Unfortunately, this world is also just as dark, dangerous, and foreboding as you might expect. Death and evil lurks everywhere and so the whole troupe only trusts those they know. Kirsten is defined and warped by her pains. We don’t yet know what happened to separate her from Jeevan, but she has become a woman alone in the world before she joins the Symphony. It becomes her family and her way to put herself into a world. She is a great actress, partially because she is so able to tap into her interior pains and struggles. We get a good display of how brutal Kirsten can be in this world as she stabs a visitor who lies to them and leaves him for dead. (Unfortunately for Kirsten and the Symphony, he is definitely not dead.)

Episode 3, “Hurricane”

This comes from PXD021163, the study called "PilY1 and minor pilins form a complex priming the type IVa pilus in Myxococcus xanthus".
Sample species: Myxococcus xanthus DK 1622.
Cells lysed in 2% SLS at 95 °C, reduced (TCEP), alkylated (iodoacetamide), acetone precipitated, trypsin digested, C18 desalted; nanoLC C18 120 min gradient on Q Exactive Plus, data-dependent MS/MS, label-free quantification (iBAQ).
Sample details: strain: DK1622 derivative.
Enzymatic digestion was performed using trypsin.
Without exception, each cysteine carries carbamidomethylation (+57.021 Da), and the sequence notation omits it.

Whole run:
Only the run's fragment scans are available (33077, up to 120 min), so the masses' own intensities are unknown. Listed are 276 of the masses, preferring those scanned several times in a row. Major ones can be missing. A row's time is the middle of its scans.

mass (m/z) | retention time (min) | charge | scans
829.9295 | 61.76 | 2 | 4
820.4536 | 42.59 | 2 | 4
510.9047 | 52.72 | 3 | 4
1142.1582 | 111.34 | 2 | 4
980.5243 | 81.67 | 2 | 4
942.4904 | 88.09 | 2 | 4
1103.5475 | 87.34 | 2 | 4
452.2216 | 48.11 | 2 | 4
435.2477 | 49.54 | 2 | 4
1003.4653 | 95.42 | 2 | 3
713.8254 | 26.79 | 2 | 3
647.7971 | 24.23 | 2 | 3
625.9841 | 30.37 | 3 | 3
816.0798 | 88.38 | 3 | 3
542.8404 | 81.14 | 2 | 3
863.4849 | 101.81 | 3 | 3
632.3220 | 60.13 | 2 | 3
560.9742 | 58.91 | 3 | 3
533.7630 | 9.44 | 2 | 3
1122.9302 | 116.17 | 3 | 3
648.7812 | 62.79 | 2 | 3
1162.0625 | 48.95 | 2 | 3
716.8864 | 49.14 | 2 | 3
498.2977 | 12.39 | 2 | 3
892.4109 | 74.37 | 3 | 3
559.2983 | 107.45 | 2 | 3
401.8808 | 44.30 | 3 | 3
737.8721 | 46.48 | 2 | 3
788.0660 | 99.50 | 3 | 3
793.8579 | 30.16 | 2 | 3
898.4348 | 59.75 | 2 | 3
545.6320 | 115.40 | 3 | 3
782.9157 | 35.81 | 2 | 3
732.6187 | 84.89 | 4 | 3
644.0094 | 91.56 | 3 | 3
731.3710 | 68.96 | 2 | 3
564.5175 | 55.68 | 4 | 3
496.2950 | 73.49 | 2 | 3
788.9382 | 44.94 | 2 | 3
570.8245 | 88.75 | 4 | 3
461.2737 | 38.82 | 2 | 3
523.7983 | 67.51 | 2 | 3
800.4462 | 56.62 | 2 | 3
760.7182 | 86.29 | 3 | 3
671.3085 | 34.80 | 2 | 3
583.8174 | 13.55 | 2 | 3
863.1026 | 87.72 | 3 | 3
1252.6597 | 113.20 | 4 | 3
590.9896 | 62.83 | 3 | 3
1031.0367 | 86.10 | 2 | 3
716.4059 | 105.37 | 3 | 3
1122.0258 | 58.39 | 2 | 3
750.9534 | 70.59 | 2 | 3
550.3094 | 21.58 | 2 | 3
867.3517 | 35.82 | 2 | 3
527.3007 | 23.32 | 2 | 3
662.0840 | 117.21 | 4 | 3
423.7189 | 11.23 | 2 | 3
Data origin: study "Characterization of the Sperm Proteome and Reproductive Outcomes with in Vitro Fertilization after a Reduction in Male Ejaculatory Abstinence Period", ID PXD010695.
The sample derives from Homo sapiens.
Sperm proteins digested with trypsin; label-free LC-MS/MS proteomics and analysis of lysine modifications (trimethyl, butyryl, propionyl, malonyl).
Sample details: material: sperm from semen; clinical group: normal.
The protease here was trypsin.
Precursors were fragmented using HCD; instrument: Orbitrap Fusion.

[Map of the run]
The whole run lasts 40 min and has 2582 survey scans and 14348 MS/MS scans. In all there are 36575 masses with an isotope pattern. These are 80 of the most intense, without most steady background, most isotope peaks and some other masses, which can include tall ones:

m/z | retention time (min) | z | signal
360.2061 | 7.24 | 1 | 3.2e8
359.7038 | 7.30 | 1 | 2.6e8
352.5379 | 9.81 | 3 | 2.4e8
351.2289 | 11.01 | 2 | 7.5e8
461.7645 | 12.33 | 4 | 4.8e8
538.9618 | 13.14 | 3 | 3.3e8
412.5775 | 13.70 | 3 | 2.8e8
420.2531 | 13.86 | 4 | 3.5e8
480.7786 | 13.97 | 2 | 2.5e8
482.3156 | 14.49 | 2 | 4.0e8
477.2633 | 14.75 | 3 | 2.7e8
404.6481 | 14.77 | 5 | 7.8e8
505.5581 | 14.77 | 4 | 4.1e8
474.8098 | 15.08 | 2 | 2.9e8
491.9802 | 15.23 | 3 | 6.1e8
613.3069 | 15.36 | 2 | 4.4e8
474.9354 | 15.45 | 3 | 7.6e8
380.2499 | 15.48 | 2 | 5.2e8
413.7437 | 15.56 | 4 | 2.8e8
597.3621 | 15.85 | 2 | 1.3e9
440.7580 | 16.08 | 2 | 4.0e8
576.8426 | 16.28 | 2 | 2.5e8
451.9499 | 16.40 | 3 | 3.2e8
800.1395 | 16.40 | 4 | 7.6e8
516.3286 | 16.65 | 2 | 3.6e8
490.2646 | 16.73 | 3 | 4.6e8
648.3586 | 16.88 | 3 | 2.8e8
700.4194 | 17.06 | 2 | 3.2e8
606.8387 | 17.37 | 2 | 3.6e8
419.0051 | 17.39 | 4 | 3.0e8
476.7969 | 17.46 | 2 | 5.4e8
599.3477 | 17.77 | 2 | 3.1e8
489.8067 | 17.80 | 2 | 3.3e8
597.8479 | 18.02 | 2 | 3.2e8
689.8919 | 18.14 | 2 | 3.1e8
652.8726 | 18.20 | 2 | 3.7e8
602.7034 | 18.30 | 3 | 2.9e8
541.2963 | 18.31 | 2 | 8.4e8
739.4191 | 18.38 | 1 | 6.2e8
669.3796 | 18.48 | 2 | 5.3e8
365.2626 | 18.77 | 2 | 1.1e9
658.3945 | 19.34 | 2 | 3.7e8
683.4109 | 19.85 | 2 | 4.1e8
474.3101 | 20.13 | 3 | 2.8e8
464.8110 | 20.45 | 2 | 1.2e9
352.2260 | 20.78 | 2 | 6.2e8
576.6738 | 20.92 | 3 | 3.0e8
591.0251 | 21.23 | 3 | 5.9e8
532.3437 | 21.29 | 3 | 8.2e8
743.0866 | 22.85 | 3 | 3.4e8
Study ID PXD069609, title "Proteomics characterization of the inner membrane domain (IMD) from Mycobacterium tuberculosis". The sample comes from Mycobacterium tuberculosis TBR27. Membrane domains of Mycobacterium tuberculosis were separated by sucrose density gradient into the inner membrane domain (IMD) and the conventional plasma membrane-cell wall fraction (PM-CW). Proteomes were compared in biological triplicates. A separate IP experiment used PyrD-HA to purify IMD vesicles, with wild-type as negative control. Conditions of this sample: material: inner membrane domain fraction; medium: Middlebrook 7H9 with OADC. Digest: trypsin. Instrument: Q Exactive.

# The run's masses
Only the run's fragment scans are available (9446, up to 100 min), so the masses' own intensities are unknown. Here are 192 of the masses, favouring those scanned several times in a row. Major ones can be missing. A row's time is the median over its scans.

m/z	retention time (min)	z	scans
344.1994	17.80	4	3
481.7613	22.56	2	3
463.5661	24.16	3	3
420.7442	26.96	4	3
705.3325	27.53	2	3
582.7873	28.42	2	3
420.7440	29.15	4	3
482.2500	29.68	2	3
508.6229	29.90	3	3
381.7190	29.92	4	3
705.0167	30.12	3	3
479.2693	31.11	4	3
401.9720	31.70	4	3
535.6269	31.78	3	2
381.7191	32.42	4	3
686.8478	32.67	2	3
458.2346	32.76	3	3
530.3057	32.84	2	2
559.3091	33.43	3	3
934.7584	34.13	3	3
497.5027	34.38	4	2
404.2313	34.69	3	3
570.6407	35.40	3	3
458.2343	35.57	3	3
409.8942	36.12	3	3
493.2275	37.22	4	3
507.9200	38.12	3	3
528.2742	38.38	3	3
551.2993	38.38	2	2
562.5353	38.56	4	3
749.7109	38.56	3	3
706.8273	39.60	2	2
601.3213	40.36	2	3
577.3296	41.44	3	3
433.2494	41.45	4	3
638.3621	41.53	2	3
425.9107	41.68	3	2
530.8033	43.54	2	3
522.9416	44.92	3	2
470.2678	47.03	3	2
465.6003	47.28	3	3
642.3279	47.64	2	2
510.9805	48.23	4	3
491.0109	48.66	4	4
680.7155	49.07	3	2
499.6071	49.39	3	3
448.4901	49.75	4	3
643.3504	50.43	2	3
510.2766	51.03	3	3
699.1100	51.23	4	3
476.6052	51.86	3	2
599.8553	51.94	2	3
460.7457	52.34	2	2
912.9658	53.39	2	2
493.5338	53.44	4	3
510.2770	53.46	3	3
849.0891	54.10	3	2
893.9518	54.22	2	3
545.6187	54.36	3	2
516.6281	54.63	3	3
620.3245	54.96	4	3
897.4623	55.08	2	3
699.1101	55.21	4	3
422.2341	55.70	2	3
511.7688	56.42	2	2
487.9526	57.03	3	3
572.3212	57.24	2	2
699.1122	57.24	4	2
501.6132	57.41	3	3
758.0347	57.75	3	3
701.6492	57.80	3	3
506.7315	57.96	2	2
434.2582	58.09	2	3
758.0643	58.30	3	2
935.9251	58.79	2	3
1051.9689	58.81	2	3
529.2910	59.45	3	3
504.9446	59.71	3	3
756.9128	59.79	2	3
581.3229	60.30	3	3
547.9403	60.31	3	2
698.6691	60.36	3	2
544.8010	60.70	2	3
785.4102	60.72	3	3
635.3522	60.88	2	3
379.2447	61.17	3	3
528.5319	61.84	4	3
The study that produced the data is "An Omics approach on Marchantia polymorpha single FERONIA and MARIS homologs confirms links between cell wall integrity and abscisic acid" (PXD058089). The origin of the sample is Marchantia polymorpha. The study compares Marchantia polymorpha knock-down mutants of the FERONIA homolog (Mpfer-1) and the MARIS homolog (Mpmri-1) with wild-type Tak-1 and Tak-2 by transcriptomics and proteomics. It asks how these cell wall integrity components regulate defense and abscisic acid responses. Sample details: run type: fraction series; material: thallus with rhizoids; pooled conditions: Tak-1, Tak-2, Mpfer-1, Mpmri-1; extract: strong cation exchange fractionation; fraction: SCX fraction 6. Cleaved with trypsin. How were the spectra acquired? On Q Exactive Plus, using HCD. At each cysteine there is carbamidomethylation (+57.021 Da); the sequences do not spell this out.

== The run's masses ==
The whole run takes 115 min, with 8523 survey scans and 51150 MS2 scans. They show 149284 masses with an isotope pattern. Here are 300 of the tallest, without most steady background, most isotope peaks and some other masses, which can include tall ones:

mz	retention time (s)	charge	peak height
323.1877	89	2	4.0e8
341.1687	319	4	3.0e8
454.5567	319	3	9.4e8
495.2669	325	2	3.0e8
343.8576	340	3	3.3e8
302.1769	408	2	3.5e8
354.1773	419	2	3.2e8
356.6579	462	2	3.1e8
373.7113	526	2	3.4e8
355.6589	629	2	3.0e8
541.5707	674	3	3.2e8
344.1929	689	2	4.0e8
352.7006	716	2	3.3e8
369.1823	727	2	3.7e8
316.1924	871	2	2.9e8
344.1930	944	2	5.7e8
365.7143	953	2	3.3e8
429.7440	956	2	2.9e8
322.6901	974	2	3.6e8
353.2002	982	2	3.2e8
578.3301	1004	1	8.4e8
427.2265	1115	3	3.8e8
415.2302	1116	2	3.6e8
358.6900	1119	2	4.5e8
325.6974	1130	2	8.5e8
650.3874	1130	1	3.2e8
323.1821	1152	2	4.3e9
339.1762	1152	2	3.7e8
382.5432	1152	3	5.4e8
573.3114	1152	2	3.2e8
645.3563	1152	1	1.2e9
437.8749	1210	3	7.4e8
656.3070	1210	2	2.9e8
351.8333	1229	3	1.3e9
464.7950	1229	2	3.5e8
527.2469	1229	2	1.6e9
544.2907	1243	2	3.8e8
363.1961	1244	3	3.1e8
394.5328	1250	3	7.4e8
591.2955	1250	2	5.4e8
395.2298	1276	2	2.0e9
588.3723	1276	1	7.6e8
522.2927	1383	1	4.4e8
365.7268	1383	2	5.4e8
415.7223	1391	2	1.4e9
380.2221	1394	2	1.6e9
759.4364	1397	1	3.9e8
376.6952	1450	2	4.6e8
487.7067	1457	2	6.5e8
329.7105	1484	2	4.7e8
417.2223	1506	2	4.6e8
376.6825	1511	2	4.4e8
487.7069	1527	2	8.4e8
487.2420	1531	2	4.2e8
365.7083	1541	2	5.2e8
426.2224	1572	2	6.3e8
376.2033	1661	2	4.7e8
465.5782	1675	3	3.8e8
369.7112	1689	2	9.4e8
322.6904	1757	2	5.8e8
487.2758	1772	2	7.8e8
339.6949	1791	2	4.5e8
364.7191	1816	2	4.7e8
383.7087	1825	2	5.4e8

Episode 3, “Hurricane” moves back to the onset of flu, and before it, as we learn about Miranda Carrol (Danielle Deadwyler). She is the creator of the Station Eleven graphic novel that is both totem and inspiration to several characters in the show. She is also Arthur Leander’s ex-wife. The focus here is split between their relationship and her attempts to escape Malaysia at the outbreak of the virus. Carrol is an intense character, and an amazing creation. As we follow her we see her genius and her capacity for self-destruction both in full bloom.

Miranda Carrol (Danielle Deadwyler) sits at a darkened dinner table
Photo: HBO Max